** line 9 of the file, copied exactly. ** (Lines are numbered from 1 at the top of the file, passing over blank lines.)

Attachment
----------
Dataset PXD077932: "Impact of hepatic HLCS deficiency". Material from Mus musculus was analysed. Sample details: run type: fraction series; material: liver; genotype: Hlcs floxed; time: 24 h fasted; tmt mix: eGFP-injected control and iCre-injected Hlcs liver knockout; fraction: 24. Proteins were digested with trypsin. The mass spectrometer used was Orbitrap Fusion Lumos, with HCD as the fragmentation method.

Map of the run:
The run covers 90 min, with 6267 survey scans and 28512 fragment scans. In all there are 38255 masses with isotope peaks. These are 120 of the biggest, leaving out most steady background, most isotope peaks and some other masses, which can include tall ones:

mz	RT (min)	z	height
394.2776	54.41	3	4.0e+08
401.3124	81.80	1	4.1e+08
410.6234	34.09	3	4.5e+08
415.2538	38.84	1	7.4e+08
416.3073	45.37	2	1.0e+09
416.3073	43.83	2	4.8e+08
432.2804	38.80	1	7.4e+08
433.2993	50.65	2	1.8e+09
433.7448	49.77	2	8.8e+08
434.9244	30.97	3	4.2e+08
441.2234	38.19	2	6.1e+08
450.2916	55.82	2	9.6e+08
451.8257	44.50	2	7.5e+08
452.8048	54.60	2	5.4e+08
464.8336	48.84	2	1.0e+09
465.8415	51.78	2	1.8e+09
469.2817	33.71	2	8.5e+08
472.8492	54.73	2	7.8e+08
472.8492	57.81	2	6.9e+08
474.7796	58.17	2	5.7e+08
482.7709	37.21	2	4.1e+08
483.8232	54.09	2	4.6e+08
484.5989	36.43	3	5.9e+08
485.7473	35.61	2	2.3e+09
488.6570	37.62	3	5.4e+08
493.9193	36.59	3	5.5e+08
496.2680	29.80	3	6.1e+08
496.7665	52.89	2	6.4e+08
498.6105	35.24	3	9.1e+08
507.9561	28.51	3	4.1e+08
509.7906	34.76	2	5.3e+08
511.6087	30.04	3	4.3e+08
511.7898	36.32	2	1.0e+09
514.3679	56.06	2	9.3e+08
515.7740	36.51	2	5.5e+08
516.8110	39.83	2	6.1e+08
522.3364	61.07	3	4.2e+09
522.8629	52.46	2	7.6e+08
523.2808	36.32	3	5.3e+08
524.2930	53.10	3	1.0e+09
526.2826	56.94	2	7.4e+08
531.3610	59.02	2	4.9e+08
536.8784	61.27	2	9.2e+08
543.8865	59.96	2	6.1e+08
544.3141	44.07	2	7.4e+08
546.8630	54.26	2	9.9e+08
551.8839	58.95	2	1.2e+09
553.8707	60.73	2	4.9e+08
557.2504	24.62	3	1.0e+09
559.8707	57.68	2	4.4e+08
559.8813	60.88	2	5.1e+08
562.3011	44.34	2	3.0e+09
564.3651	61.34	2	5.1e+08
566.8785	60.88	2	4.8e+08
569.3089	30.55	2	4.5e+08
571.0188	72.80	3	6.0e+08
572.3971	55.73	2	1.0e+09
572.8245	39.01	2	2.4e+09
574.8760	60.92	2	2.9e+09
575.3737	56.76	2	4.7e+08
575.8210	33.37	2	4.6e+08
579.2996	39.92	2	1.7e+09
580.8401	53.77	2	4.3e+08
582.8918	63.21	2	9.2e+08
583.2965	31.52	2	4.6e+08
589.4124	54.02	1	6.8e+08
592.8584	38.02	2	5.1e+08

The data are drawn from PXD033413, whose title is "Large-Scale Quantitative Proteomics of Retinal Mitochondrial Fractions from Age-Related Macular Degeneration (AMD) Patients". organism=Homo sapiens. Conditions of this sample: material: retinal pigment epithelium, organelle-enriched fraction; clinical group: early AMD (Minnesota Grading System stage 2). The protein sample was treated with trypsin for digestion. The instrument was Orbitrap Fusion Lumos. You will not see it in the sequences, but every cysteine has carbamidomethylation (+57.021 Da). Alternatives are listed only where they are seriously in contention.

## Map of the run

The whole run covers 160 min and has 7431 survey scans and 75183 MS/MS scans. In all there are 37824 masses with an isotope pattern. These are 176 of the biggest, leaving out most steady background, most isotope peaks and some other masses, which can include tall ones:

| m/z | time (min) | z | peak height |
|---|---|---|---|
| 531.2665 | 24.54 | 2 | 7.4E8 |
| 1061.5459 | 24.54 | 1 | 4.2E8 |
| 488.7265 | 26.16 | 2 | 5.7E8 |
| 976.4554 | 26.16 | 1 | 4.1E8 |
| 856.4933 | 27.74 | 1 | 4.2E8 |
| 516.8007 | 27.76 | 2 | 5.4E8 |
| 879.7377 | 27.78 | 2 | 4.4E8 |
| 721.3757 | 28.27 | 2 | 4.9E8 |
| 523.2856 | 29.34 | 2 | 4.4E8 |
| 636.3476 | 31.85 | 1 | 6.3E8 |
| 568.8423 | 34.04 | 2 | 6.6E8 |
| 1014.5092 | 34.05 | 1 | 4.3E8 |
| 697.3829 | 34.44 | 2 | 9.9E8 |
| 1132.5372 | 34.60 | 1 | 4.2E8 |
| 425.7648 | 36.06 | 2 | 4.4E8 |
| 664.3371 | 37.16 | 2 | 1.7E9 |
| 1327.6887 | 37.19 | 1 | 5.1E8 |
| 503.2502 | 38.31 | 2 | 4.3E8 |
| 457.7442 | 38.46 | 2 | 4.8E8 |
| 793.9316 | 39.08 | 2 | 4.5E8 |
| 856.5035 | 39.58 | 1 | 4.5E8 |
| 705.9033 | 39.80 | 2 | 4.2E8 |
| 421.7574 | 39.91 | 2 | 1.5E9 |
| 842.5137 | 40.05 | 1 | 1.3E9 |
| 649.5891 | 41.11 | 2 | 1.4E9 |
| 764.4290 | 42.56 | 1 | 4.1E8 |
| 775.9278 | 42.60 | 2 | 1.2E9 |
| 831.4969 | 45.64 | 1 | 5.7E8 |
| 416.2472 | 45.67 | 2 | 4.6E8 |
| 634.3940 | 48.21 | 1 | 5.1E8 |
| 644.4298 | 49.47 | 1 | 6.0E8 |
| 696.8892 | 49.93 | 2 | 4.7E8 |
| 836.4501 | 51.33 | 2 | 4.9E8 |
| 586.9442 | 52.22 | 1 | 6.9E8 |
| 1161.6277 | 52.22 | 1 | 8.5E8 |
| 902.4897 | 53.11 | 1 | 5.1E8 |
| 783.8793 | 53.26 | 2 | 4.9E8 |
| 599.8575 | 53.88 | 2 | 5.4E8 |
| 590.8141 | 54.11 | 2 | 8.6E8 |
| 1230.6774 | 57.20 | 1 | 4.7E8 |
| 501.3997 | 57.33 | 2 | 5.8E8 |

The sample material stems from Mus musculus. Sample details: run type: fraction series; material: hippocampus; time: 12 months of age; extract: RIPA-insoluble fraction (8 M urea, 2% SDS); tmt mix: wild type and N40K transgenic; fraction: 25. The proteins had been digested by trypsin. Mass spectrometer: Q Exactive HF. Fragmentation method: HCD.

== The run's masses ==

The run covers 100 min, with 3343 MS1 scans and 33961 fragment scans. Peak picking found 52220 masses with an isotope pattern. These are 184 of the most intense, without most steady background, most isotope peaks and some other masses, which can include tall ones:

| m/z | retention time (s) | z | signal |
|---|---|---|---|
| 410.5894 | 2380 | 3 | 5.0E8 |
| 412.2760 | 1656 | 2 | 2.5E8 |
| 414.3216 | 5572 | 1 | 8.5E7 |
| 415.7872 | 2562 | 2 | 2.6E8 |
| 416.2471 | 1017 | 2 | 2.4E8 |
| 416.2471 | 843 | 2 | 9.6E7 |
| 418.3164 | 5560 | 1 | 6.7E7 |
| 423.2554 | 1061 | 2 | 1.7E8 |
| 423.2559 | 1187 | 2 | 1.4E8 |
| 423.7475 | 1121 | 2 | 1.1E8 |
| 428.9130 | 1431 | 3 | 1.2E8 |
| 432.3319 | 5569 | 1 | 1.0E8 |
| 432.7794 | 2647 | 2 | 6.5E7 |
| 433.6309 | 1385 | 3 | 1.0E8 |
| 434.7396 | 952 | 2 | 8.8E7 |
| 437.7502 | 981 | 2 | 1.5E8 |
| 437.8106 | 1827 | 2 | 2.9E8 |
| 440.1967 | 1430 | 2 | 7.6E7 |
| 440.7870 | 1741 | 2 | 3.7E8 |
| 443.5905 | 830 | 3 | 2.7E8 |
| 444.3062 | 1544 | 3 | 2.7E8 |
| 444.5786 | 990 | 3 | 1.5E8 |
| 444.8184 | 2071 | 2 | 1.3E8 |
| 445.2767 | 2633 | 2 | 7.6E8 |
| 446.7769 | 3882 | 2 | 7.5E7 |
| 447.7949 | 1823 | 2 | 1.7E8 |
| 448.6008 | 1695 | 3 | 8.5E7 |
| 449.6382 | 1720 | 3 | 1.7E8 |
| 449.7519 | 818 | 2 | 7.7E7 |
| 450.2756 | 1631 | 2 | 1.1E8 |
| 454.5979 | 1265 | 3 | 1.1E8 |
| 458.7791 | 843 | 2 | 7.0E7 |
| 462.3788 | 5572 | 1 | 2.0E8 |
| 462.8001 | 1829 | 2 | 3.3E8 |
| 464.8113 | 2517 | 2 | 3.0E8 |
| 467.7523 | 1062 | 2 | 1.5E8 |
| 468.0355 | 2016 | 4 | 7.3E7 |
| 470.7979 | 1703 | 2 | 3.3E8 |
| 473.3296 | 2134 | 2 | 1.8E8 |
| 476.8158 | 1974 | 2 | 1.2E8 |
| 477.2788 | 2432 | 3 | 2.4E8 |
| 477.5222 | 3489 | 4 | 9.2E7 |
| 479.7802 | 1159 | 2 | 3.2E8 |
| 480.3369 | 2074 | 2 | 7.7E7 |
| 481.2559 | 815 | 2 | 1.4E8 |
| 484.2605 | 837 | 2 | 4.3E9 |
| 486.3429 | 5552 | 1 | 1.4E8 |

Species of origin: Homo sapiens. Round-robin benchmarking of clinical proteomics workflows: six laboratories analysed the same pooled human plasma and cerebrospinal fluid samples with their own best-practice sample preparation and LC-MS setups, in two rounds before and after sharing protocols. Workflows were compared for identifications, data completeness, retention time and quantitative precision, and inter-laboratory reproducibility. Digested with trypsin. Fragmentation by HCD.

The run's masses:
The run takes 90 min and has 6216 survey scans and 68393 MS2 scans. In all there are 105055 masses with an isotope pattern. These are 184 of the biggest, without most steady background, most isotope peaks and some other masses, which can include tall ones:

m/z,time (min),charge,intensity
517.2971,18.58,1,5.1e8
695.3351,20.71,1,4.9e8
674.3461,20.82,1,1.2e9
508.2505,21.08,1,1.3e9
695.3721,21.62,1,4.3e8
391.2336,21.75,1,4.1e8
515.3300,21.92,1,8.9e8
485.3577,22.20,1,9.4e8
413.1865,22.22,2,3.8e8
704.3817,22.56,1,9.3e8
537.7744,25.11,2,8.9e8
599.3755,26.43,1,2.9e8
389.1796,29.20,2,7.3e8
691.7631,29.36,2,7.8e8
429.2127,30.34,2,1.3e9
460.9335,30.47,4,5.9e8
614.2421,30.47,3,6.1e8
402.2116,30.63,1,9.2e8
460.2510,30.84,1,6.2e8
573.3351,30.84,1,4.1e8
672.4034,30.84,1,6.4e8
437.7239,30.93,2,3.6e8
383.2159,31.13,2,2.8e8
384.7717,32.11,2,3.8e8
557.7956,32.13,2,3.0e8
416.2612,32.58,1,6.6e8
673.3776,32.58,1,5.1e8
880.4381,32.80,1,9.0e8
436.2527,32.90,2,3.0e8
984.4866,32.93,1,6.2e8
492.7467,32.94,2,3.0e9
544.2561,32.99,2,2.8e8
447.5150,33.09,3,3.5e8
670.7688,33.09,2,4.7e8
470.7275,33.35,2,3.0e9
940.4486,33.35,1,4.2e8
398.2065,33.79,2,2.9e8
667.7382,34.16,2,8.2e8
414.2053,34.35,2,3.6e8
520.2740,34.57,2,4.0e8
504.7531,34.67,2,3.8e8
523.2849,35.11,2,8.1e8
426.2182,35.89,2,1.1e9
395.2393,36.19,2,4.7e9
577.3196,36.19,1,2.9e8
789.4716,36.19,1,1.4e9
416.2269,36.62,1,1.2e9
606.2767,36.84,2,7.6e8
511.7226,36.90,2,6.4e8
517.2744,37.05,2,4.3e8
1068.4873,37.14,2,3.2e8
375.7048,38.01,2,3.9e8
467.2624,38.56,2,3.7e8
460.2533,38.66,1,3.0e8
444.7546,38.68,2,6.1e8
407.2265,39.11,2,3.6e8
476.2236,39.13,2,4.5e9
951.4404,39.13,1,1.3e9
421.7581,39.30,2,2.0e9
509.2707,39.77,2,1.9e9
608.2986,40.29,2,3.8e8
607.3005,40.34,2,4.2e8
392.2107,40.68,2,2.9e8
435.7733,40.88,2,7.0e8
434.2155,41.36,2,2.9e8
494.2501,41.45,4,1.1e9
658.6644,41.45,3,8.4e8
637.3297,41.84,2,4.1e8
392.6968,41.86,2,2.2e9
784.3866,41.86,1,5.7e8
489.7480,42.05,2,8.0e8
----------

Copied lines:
416.3073	45.37	2	1.0e+09